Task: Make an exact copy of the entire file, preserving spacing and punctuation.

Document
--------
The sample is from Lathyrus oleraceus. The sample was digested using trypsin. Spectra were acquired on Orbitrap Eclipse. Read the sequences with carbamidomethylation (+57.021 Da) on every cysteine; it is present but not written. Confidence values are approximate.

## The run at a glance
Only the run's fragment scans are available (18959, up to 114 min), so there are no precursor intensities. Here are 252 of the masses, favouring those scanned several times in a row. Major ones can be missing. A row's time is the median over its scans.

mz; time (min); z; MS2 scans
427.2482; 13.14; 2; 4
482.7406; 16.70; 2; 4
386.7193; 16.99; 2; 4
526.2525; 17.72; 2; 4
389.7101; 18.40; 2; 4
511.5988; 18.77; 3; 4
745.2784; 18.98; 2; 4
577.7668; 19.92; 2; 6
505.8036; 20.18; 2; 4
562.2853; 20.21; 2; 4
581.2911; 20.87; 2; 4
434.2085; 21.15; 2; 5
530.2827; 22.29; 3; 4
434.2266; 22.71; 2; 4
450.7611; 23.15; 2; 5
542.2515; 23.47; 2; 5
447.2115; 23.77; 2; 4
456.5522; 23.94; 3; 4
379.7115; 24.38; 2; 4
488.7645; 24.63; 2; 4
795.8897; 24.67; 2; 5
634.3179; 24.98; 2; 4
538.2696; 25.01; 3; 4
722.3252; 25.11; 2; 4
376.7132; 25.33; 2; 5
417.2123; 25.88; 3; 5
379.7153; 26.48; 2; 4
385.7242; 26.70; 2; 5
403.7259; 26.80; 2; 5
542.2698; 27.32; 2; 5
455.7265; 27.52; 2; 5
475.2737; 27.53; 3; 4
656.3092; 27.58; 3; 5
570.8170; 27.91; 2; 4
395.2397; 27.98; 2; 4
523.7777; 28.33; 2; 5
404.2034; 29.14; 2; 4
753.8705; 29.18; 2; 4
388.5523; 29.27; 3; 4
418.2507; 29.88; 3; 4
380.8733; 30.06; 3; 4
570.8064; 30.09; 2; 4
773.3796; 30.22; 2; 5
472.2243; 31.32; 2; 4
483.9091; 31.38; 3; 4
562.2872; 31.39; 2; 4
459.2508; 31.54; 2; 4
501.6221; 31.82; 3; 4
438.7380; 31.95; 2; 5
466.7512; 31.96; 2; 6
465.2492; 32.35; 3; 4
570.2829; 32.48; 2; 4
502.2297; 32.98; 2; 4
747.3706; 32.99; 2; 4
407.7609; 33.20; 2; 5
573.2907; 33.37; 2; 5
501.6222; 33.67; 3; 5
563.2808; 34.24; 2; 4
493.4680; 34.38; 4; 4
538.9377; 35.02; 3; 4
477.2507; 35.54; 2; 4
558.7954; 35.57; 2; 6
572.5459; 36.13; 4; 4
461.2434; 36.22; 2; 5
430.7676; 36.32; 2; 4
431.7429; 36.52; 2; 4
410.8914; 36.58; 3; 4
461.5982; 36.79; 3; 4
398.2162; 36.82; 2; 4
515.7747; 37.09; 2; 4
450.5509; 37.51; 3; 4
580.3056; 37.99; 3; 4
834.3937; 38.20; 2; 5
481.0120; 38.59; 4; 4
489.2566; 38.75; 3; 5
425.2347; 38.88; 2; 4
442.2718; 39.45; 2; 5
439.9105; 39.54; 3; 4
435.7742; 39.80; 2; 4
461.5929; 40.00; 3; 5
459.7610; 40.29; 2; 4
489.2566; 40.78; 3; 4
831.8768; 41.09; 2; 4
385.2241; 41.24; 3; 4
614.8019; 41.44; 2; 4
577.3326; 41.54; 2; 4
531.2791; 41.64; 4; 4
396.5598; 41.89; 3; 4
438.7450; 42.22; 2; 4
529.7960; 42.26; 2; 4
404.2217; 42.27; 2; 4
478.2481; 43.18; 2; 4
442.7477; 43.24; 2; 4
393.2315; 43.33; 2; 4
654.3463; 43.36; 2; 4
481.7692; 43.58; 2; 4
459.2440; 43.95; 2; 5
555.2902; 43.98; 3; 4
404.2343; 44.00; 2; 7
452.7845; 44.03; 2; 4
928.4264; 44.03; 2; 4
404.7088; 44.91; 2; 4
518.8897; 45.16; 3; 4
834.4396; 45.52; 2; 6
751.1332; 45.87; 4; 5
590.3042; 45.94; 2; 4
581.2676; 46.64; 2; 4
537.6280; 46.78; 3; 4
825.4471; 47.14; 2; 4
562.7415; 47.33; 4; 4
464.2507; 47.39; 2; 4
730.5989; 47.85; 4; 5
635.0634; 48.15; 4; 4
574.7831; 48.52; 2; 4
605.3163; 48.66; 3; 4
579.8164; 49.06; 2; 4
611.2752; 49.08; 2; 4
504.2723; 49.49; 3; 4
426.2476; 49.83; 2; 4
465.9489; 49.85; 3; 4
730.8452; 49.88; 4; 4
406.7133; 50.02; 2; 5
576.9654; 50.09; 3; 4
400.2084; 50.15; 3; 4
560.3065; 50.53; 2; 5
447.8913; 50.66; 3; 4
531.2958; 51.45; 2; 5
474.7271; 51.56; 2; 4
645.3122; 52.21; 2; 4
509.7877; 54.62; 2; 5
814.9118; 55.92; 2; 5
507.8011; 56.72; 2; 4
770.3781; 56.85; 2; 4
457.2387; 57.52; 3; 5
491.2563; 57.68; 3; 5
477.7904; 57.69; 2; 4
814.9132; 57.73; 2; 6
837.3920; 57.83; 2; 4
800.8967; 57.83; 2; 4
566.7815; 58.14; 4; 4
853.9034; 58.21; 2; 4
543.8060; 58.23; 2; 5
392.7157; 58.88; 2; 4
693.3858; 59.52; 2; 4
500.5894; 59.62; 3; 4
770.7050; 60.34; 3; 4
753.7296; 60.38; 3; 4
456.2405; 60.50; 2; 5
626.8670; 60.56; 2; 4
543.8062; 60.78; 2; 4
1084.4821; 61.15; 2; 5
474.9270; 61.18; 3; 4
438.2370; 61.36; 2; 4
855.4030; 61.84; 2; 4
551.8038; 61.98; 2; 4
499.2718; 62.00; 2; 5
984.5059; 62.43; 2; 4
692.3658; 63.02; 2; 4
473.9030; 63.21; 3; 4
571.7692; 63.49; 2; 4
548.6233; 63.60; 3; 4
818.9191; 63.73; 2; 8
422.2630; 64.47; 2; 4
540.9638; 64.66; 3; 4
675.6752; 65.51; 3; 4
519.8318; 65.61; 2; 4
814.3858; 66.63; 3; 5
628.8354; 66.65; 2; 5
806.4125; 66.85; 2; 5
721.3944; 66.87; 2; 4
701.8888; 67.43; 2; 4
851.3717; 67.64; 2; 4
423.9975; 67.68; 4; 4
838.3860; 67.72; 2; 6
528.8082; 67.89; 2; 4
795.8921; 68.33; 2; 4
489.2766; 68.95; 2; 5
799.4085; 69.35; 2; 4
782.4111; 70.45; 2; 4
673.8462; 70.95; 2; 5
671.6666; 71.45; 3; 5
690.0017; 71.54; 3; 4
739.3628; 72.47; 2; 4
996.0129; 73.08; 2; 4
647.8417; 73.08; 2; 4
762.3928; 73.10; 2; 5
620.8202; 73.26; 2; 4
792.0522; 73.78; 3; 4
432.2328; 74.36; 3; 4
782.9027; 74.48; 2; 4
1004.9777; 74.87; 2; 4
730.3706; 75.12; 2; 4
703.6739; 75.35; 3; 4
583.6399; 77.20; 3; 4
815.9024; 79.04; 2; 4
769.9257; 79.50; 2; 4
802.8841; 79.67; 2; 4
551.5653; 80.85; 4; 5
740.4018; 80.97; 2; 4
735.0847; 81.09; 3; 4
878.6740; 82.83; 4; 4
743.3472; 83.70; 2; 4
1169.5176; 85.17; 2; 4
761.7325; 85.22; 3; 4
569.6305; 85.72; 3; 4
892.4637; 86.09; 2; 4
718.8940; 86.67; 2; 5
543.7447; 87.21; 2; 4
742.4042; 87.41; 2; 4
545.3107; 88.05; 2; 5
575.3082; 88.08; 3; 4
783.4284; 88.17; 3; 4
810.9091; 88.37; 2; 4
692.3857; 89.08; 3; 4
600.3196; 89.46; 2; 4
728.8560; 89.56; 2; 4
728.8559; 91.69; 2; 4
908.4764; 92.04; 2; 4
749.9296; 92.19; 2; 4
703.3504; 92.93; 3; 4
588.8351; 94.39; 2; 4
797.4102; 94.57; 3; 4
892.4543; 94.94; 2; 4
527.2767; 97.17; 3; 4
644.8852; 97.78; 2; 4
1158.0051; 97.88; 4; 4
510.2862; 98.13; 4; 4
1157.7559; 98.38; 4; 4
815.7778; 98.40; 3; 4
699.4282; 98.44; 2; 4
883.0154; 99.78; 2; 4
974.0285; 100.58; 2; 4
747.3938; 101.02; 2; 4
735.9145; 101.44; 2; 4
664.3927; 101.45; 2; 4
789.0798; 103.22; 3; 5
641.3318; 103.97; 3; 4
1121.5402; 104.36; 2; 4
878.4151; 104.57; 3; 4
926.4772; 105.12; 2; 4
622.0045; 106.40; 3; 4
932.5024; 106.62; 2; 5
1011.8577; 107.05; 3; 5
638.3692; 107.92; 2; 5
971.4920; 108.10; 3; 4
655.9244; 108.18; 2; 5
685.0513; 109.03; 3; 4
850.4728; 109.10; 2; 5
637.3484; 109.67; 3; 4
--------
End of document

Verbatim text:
The sample is from Lathyrus oleraceus. The sample was digested using trypsin. Spectra were acquired on Orbitrap Eclipse. Read the sequences with carbamidomethylation (+57.021 Da) on every cysteine; it is present but not written. Confidence values are approximate.

## The run at a glance
Only the run's fragment scans are available (18959, up to 114 min), so there are no precursor intensities. Here are 252 of the masses, favouring those scanned several times in a row. Major ones can be missing. A row's time is the median over its scans.

mz; time (min); z; MS2 scans
427.2482; 13.14; 2; 4
482.7406; 16.70; 2; 4
386.7193; 16.99; 2; 4
526.2525; 17.72; 2; 4
389.7101; 18.40; 2; 4
511.5988; 18.77; 3; 4
745.2784; 18.98; 2; 4
577.7668; 19.92; 2; 6
505.8036; 20.18; 2; 4
562.2853; 20.21; 2; 4
581.2911; 20.87; 2; 4
434.2085; 21.15; 2; 5
530.2827; 22.29; 3; 4
434.2266; 22.71; 2; 4
450.7611; 23.15; 2; 5
542.2515; 23.47; 2; 5
447.2115; 23.77; 2; 4
456.5522; 23.94; 3; 4
379.7115; 24.38; 2; 4
488.7645; 24.63; 2; 4
795.8897; 24.67; 2; 5
634.3179; 24.98; 2; 4
538.2696; 25.01; 3; 4
722.3252; 25.11; 2; 4
376.7132; 25.33; 2; 5
417.2123; 25.88; 3; 5
379.7153; 26.48; 2; 4
385.7242; 26.70; 2; 5
403.7259; 26.80; 2; 5
542.2698; 27.32; 2; 5
455.7265; 27.52; 2; 5
475.2737; 27.53; 3; 4
656.3092; 27.58; 3; 5
570.8170; 27.91; 2; 4
395.2397; 27.98; 2; 4
523.7777; 28.33; 2; 5
404.2034; 29.14; 2; 4
753.8705; 29.18; 2; 4
388.5523; 29.27; 3; 4
418.2507; 29.88; 3; 4
380.8733; 30.06; 3; 4
570.8064; 30.09; 2; 4
773.3796; 30.22; 2; 5
472.2243; 31.32; 2; 4
483.9091; 31.38; 3; 4
562.2872; 31.39; 2; 4
459.2508; 31.54; 2; 4
501.6221; 31.82; 3; 4
438.7380; 31.95; 2; 5
466.7512; 31.96; 2; 6
465.2492; 32.35; 3; 4
570.2829; 32.48; 2; 4
502.2297; 32.98; 2; 4
747.3706; 32.99; 2; 4
407.7609; 33.20; 2; 5
573.2907; 33.37; 2; 5
501.6222; 33.67; 3; 5
563.2808; 34.24; 2; 4
493.4680; 34.38; 4; 4
538.9377; 35.02; 3; 4
477.2507; 35.54; 2; 4
558.7954; 35.57; 2; 6
572.5459; 36.13; 4; 4
461.2434; 36.22; 2; 5
430.7676; 36.32; 2; 4
431.7429; 36.52; 2; 4
410.8914; 36.58; 3; 4
461.5982; 36.79; 3; 4
398.2162; 36.82; 2; 4
515.7747; 37.09; 2; 4
450.5509; 37.51; 3; 4
580.3056; 37.99; 3; 4
834.3937; 38.20; 2; 5
481.0120; 38.59; 4; 4
489.2566; 38.75; 3; 5
425.2347; 38.88; 2; 4
442.2718; 39.45; 2; 5
439.9105; 39.54; 3; 4
435.7742; 39.80; 2; 4
461.5929; 40.00; 3; 5
459.7610; 40.29; 2; 4
489.2566; 40.78; 3; 4
831.8768; 41.09; 2; 4
385.2241; 41.24; 3; 4
614.8019; 41.44; 2; 4
577.3326; 41.54; 2; 4
531.2791; 41.64; 4; 4
396.5598; 41.89; 3; 4
438.7450; 42.22; 2; 4
529.7960; 42.26; 2; 4
404.2217; 42.27; 2; 4
478.2481; 43.18; 2; 4
442.7477; 43.24; 2; 4
393.2315; 43.33; 2; 4
654.3463; 43.36; 2; 4
481.7692; 43.58; 2; 4
459.2440; 43.95; 2; 5
555.2902; 43.98; 3; 4
404.2343; 44.00; 2; 7
452.7845; 44.03; 2; 4
928.4264; 44.03; 2; 4
404.7088; 44.91; 2; 4
518.8897; 45.16; 3; 4
834.4396; 45.52; 2; 6
751.1332; 45.87; 4; 5
590.3042; 45.94; 2; 4
581.2676; 46.64; 2; 4
537.6280; 46.78; 3; 4
825.4471; 47.14; 2; 4
562.7415; 47.33; 4; 4
464.2507; 47.39; 2; 4
730.5989; 47.85; 4; 5
635.0634; 48.15; 4; 4
574.7831; 48.52; 2; 4
605.3163; 48.66; 3; 4
579.8164; 49.06; 2; 4
611.2752; 49.08; 2; 4
504.2723; 49.49; 3; 4
426.2476; 49.83; 2; 4
465.9489; 49.85; 3; 4
730.8452; 49.88; 4; 4
406.7133; 50.02; 2; 5
576.9654; 50.09; 3; 4
400.2084; 50.15; 3; 4
560.3065; 50.53; 2; 5
447.8913; 50.66; 3; 4
531.2958; 51.45; 2; 5
474.7271; 51.56; 2; 4
645.3122; 52.21; 2; 4
509.7877; 54.62; 2; 5
814.9118; 55.92; 2; 5
507.8011; 56.72; 2; 4
770.3781; 56.85; 2; 4
457.2387; 57.52; 3; 5
491.2563; 57.68; 3; 5
477.7904; 57.69; 2; 4
814.9132; 57.73; 2; 6
837.3920; 57.83; 2; 4
800.8967; 57.83; 2; 4
566.7815; 58.14; 4; 4
853.9034; 58.21; 2; 4
543.8060; 58.23; 2; 5
392.7157; 58.88; 2; 4
693.3858; 59.52; 2; 4
500.5894; 59.62; 3; 4
770.7050; 60.34; 3; 4
753.7296; 60.38; 3; 4
456.2405; 60.50; 2; 5
626.8670; 60.56; 2; 4
543.8062; 60.78; 2; 4
1084.4821; 61.15; 2; 5
474.9270; 61.18; 3; 4
438.2370; 61.36; 2; 4
855.4030; 61.84; 2; 4
551.8038; 61.98; 2; 4
499.2718; 62.00; 2; 5
984.5059; 62.43; 2; 4
692.3658; 63.02; 2; 4
473.9030; 63.21; 3; 4
571.7692; 63.49; 2; 4
548.6233; 63.60; 3; 4
818.9191; 63.73; 2; 8
422.2630; 64.47; 2; 4
540.9638; 64.66; 3; 4
675.6752; 65.51; 3; 4
519.8318; 65.61; 2; 4
814.3858; 66.63; 3; 5
628.8354; 66.65; 2; 5
806.4125; 66.85; 2; 5
721.3944; 66.87; 2; 4
701.8888; 67.43; 2; 4
851.3717; 67.64; 2; 4
423.9975; 67.68; 4; 4
838.3860; 67.72; 2; 6
528.8082; 67.89; 2; 4
795.8921; 68.33; 2; 4
489.2766; 68.95; 2; 5
799.4085; 69.35; 2; 4
782.4111; 70.45; 2; 4
673.8462; 70.95; 2; 5
671.6666; 71.45; 3; 5
690.0017; 71.54; 3; 4
739.3628; 72.47; 2; 4
996.0129; 73.08; 2; 4
647.8417; 73.08; 2; 4
762.3928; 73.10; 2; 5
620.8202; 73.26; 2; 4
792.0522; 73.78; 3; 4
432.2328; 74.36; 3; 4
782.9027; 74.48; 2; 4
1004.9777; 74.87; 2; 4
730.3706; 75.12; 2; 4
703.6739; 75.35; 3; 4
583.6399; 77.20; 3; 4
815.9024; 79.04; 2; 4
769.9257; 79.50; 2; 4
802.8841; 79.67; 2; 4
551.5653; 80.85; 4; 5
740.4018; 80.97; 2; 4
735.0847; 81.09; 3; 4
878.6740; 82.83; 4; 4
743.3472; 83.70; 2; 4
1169.5176; 85.17; 2; 4
761.7325; 85.22; 3; 4
569.6305; 85.72; 3; 4
892.4637; 86.09; 2; 4
718.8940; 86.67; 2; 5
543.7447; 87.21; 2; 4
742.4042; 87.41; 2; 4
545.3107; 88.05; 2; 5
575.3082; 88.08; 3; 4
783.4284; 88.17; 3; 4
810.9091; 88.37; 2; 4
692.3857; 89.08; 3; 4
600.3196; 89.46; 2; 4
728.8560; 89.56; 2; 4
728.8559; 91.69; 2; 4
908.4764; 92.04; 2; 4
749.9296; 92.19; 2; 4
703.3504; 92.93; 3; 4
588.8351; 94.39; 2; 4
797.4102; 94.57; 3; 4
892.4543; 94.94; 2; 4
527.2767; 97.17; 3; 4
644.8852; 97.78; 2; 4
1158.0051; 97.88; 4; 4
510.2862; 98.13; 4; 4
1157.7559; 98.38; 4; 4
815.7778; 98.40; 3; 4
699.4282; 98.44; 2; 4
883.0154; 99.78; 2; 4
974.0285; 100.58; 2; 4
747.3938; 101.02; 2; 4
735.9145; 101.44; 2; 4
664.3927; 101.45; 2; 4
789.0798; 103.22; 3; 5
641.3318; 103.97; 3; 4
1121.5402; 104.36; 2; 4
878.4151; 104.57; 3; 4
926.4772; 105.12; 2; 4
622.0045; 106.40; 3; 4
932.5024; 106.62; 2; 5
1011.8577; 107.05; 3; 5
638.3692; 107.92; 2; 5
971.4920; 108.10; 3; 4
655.9244; 108.18; 2; 5
685.0513; 109.03; 3; 4
850.4728; 109.10; 2; 5
637.3484; 109.67; 3; 4